"Pro-Union coalition rocked by the Tories"
...hollers yesterday’s Times:
Cross-party plans to give Holyrood sweeping new tax-raising powers suffered a big setback yesterday after David Cameron refused to commit to a timetable for change.That last part’s the key, i.e. would publish a White Paper on the subject, contents and, timescale to be arranged and...and that’s all. Cue the obligatory yellow-bellied hysteria:
The Conservative leader backed the principle of more financial accountability for MSPs, but indicated that a Tory government would not regard it as a legislative priority and would reject the White Paper published by the Westminster Government.
In doing so, Mr Cameron opened himself to the charge that he has fractured the coalition of pro-Union parties in Scotland — Labour, Conservative and Lib Dems — which had backed greater powersin an attempt to outflank the SNP’s core policy of independence.
Mr Cameron pledged that a Tory government would publish a White Paper, but would not say when or whether it would go as far as yesterday’s government White Paper.
His stance triggered fears among pro-Calman Tories that the party risks prolonging the anti-Scottish perception that has dogged it since the 1990s, leaving it with one MP from Scotland and in third place at Holyrood. "This shows that, deep down, we still don’t like devolution and we’ll be punished for that," a senior activist said
Ah, those ubiquitous "senior activists", always round in times of crisis (real or manufactured,) with their ears close to the ground- here’s Cameron, in the very same paper, proving conclusively that he and the Conservatives "still don’t like devolution":
Ten years on, and there is no doubt that devolution has been a successWhilst I might disagree with the sentiment that doesn’t look like an anti-devolution attitude to me.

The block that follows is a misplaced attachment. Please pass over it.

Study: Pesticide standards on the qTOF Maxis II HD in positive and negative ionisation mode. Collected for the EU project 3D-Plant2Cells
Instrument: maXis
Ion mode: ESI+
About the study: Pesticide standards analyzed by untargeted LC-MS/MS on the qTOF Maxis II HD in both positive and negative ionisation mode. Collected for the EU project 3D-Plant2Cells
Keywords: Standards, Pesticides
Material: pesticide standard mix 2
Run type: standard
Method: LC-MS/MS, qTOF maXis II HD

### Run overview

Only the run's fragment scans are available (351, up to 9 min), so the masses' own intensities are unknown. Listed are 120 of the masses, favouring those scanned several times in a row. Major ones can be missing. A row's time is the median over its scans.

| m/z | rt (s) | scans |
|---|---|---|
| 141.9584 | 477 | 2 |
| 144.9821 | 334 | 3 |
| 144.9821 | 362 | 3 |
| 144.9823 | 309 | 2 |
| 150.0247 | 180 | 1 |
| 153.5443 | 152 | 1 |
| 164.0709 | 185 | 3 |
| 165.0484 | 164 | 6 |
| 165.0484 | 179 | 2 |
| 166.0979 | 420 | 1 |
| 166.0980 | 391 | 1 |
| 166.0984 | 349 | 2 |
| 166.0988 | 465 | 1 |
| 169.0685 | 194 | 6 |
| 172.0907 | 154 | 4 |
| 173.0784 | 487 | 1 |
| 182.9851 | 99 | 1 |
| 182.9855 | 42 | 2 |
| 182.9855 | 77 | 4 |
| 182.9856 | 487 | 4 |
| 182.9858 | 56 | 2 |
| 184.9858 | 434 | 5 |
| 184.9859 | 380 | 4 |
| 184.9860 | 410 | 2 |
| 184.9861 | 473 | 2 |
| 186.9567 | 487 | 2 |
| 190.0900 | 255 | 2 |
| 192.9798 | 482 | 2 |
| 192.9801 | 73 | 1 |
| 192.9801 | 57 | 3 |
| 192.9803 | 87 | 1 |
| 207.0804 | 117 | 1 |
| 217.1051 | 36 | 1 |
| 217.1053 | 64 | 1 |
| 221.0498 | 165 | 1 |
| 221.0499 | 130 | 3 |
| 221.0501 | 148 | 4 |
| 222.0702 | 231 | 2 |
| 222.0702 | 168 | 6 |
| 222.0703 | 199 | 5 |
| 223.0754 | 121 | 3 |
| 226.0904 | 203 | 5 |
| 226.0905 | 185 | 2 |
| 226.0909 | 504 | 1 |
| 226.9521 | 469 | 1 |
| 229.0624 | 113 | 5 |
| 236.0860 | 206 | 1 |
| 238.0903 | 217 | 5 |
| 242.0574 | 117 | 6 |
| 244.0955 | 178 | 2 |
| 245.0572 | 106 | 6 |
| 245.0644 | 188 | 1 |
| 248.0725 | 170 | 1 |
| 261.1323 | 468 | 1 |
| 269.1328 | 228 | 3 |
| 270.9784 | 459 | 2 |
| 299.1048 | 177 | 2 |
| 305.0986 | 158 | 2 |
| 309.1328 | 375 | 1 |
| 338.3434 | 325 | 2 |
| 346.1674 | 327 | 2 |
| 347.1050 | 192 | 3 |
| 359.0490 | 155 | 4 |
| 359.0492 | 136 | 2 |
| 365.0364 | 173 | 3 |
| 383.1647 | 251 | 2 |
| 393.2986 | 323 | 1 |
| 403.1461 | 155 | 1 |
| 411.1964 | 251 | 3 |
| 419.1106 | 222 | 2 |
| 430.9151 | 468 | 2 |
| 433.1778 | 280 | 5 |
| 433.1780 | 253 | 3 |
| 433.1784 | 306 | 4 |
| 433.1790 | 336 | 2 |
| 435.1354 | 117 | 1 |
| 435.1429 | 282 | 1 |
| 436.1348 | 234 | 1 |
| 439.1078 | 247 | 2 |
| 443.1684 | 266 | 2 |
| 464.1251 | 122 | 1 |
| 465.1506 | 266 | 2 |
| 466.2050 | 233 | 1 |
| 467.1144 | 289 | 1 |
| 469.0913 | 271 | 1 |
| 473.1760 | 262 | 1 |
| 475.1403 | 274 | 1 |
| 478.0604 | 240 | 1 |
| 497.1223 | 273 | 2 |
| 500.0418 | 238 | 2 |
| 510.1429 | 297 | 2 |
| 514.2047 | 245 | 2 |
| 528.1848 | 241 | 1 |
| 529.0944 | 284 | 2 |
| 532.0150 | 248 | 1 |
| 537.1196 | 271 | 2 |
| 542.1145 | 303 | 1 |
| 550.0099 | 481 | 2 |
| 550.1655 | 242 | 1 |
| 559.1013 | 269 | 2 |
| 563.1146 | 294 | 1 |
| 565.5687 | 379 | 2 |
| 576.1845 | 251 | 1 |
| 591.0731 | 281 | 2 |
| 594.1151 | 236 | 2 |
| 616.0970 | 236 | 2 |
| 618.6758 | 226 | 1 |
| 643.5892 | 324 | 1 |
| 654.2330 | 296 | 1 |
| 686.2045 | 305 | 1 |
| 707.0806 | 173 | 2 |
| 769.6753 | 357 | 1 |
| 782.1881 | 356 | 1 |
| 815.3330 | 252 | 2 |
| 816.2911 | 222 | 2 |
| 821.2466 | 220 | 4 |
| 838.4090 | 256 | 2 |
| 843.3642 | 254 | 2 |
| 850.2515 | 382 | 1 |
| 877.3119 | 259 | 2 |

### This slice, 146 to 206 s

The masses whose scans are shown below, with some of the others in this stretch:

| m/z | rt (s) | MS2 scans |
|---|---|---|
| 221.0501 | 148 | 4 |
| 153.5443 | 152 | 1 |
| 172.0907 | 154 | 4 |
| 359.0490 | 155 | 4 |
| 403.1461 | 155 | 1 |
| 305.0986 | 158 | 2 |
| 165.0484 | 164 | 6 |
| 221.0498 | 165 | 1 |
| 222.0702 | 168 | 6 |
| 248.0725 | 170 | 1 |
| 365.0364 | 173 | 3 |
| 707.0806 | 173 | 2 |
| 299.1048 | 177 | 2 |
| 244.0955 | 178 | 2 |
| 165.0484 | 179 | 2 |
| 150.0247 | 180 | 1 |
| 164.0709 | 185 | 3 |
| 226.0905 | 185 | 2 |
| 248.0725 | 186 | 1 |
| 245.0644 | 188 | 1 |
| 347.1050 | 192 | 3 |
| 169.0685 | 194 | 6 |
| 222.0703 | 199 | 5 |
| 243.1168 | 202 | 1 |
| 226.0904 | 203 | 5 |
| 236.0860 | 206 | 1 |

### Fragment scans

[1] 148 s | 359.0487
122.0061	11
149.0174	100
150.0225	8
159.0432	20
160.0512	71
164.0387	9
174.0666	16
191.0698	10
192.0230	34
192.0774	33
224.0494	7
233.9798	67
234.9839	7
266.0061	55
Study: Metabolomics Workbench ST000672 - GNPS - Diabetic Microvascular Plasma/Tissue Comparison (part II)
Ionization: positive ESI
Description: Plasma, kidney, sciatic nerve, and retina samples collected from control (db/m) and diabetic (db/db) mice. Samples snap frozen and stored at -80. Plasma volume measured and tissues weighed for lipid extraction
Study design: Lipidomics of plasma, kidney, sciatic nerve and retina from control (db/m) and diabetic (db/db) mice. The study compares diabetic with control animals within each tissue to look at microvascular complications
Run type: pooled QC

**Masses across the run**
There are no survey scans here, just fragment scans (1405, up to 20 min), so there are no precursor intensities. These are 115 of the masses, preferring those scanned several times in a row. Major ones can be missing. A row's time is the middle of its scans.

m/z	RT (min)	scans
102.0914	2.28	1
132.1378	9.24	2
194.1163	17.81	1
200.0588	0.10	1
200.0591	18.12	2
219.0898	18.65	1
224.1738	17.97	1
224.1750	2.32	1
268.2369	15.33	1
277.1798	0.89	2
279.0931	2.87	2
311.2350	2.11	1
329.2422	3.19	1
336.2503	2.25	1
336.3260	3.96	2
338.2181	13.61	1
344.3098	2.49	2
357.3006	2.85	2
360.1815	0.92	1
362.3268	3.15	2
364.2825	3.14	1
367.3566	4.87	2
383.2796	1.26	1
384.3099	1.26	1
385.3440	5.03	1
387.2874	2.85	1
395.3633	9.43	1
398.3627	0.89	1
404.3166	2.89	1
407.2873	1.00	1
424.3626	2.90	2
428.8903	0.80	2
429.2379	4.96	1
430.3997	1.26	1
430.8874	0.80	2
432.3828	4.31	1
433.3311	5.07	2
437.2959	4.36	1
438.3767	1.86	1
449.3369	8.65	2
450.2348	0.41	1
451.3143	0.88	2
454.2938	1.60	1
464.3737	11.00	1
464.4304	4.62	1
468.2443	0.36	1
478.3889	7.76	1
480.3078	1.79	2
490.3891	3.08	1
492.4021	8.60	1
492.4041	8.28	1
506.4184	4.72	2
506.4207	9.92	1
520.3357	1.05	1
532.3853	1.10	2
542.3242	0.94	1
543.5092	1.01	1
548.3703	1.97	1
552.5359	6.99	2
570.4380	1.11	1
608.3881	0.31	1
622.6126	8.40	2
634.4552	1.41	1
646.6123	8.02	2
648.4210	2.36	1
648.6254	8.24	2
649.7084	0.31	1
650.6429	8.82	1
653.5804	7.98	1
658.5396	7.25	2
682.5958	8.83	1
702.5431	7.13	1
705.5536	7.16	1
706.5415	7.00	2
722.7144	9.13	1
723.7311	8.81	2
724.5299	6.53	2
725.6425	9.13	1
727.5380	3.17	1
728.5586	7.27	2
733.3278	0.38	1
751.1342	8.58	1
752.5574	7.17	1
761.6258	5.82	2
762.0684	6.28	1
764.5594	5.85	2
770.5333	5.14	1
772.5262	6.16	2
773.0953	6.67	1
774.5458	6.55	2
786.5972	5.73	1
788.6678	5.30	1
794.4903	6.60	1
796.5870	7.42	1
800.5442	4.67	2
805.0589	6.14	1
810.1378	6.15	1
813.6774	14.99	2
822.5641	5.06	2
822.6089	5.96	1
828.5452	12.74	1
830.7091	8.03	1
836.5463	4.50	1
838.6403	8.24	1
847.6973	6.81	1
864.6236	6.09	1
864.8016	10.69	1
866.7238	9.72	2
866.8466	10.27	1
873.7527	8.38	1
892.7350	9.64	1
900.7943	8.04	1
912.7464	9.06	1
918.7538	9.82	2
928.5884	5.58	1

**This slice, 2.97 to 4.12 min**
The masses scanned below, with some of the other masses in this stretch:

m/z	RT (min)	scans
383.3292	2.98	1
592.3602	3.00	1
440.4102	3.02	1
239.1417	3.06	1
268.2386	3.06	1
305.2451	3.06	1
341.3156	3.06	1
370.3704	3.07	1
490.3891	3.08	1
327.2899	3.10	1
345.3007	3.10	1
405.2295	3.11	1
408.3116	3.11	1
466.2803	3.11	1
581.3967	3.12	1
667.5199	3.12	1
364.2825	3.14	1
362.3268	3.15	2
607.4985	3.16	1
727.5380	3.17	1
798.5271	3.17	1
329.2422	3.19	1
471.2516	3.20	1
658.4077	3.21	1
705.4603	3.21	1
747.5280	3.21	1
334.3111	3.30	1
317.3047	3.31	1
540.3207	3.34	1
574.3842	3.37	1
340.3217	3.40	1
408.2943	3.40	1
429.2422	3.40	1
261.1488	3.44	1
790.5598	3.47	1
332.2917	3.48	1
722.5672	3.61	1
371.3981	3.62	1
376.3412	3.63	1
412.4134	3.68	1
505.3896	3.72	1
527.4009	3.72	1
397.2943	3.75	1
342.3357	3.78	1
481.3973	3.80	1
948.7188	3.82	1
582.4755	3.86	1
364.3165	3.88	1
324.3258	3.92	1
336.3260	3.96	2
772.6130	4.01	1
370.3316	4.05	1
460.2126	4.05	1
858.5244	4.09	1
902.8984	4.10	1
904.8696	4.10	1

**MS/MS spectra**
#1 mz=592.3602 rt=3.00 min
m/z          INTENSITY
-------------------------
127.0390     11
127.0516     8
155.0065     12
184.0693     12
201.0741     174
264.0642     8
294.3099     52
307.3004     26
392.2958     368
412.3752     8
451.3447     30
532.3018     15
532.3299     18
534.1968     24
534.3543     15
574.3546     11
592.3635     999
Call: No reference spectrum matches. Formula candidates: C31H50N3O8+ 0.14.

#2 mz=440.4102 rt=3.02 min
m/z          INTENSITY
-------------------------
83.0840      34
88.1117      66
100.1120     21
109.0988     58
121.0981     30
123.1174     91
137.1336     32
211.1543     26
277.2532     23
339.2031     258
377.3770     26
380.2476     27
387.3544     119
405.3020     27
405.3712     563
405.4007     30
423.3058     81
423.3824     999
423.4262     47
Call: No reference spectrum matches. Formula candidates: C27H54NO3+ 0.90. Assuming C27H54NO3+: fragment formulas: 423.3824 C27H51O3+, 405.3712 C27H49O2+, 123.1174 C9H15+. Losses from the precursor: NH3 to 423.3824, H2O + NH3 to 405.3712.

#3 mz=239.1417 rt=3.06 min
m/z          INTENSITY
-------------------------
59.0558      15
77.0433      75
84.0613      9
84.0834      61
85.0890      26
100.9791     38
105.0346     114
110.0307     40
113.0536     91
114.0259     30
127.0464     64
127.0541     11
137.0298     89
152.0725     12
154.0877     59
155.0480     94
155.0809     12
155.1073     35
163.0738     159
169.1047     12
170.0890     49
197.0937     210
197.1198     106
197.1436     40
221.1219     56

So, as per usual, best to read what the man actually said:
"The Labour Government has finally set out how it intends to take forward the recommendations of the Calman commission. So now the debate about the future of devolution can move on to the next stage.Anything to argue with there?
Ten years on, and there is no doubt that devolution has been a success. But as the Calman commission has recognised, improvements do need to be made so that devolution can work better in the future. And so if the Conservative Party wins the next British general election, we will bring forward our plans for dealing with these issues in our own White Paper and legislation."
Working together constructively with Salmond...
"For me, the key to that White Paper and to a successful devolution settlement is the idea of mutual respect. When I met Sir Kenneth Calman he and I agreed that the most important thing for the future is that our Parliaments and our governments work together constructively. Indeed, if we form the next government, we would go even further than the recommendations in Sir Kenneth’s report."
Backing Calman on his suggestions for non-financial powers:
"So we back the Calman recommendations on non-financial powers. This will include speed limits, control over airguns and MSPs taking responsibility for administering the Holyrood elections, so that the mess which Labour MPs made of the 2007 Scottish Parliament elections does not happen again."But not necessarily (and that’s the key word) financial powers:
"But one thing which clearly has not been working properly is the balance of financial powers. If Mr Salmond wants to fund his populist policies, he needs to be clear about how he would pay for them. He cannot be allowed to keep blaming Britain whenever he runs out of cash.I happen to disagree, but that’s not really the point here. Cameron and his team have obviously put some thought into this rather than relying on the much more comfortable option. With regards the "senior activist"’s objection, is this extra thought because he (DC) wishes to damage or limit the electoral recovery of the Scottish Conservatives and, by implication, the Union? I really doubt it. An ultimately successful strategy does not always follow the "obvious" short-term path and a bit more trust in the leadership and self-confidence on the part of the "senior activist"s(?) wouldn’t go amiss.
Giving the Scottish Parliament greater powers over raising and spending taxes and over borrowing would help to provide that accountability. The recommendations in the Calman report should be the starting point for changes in this area, and we would set out full details of what needs to happen in our own White Paper in government."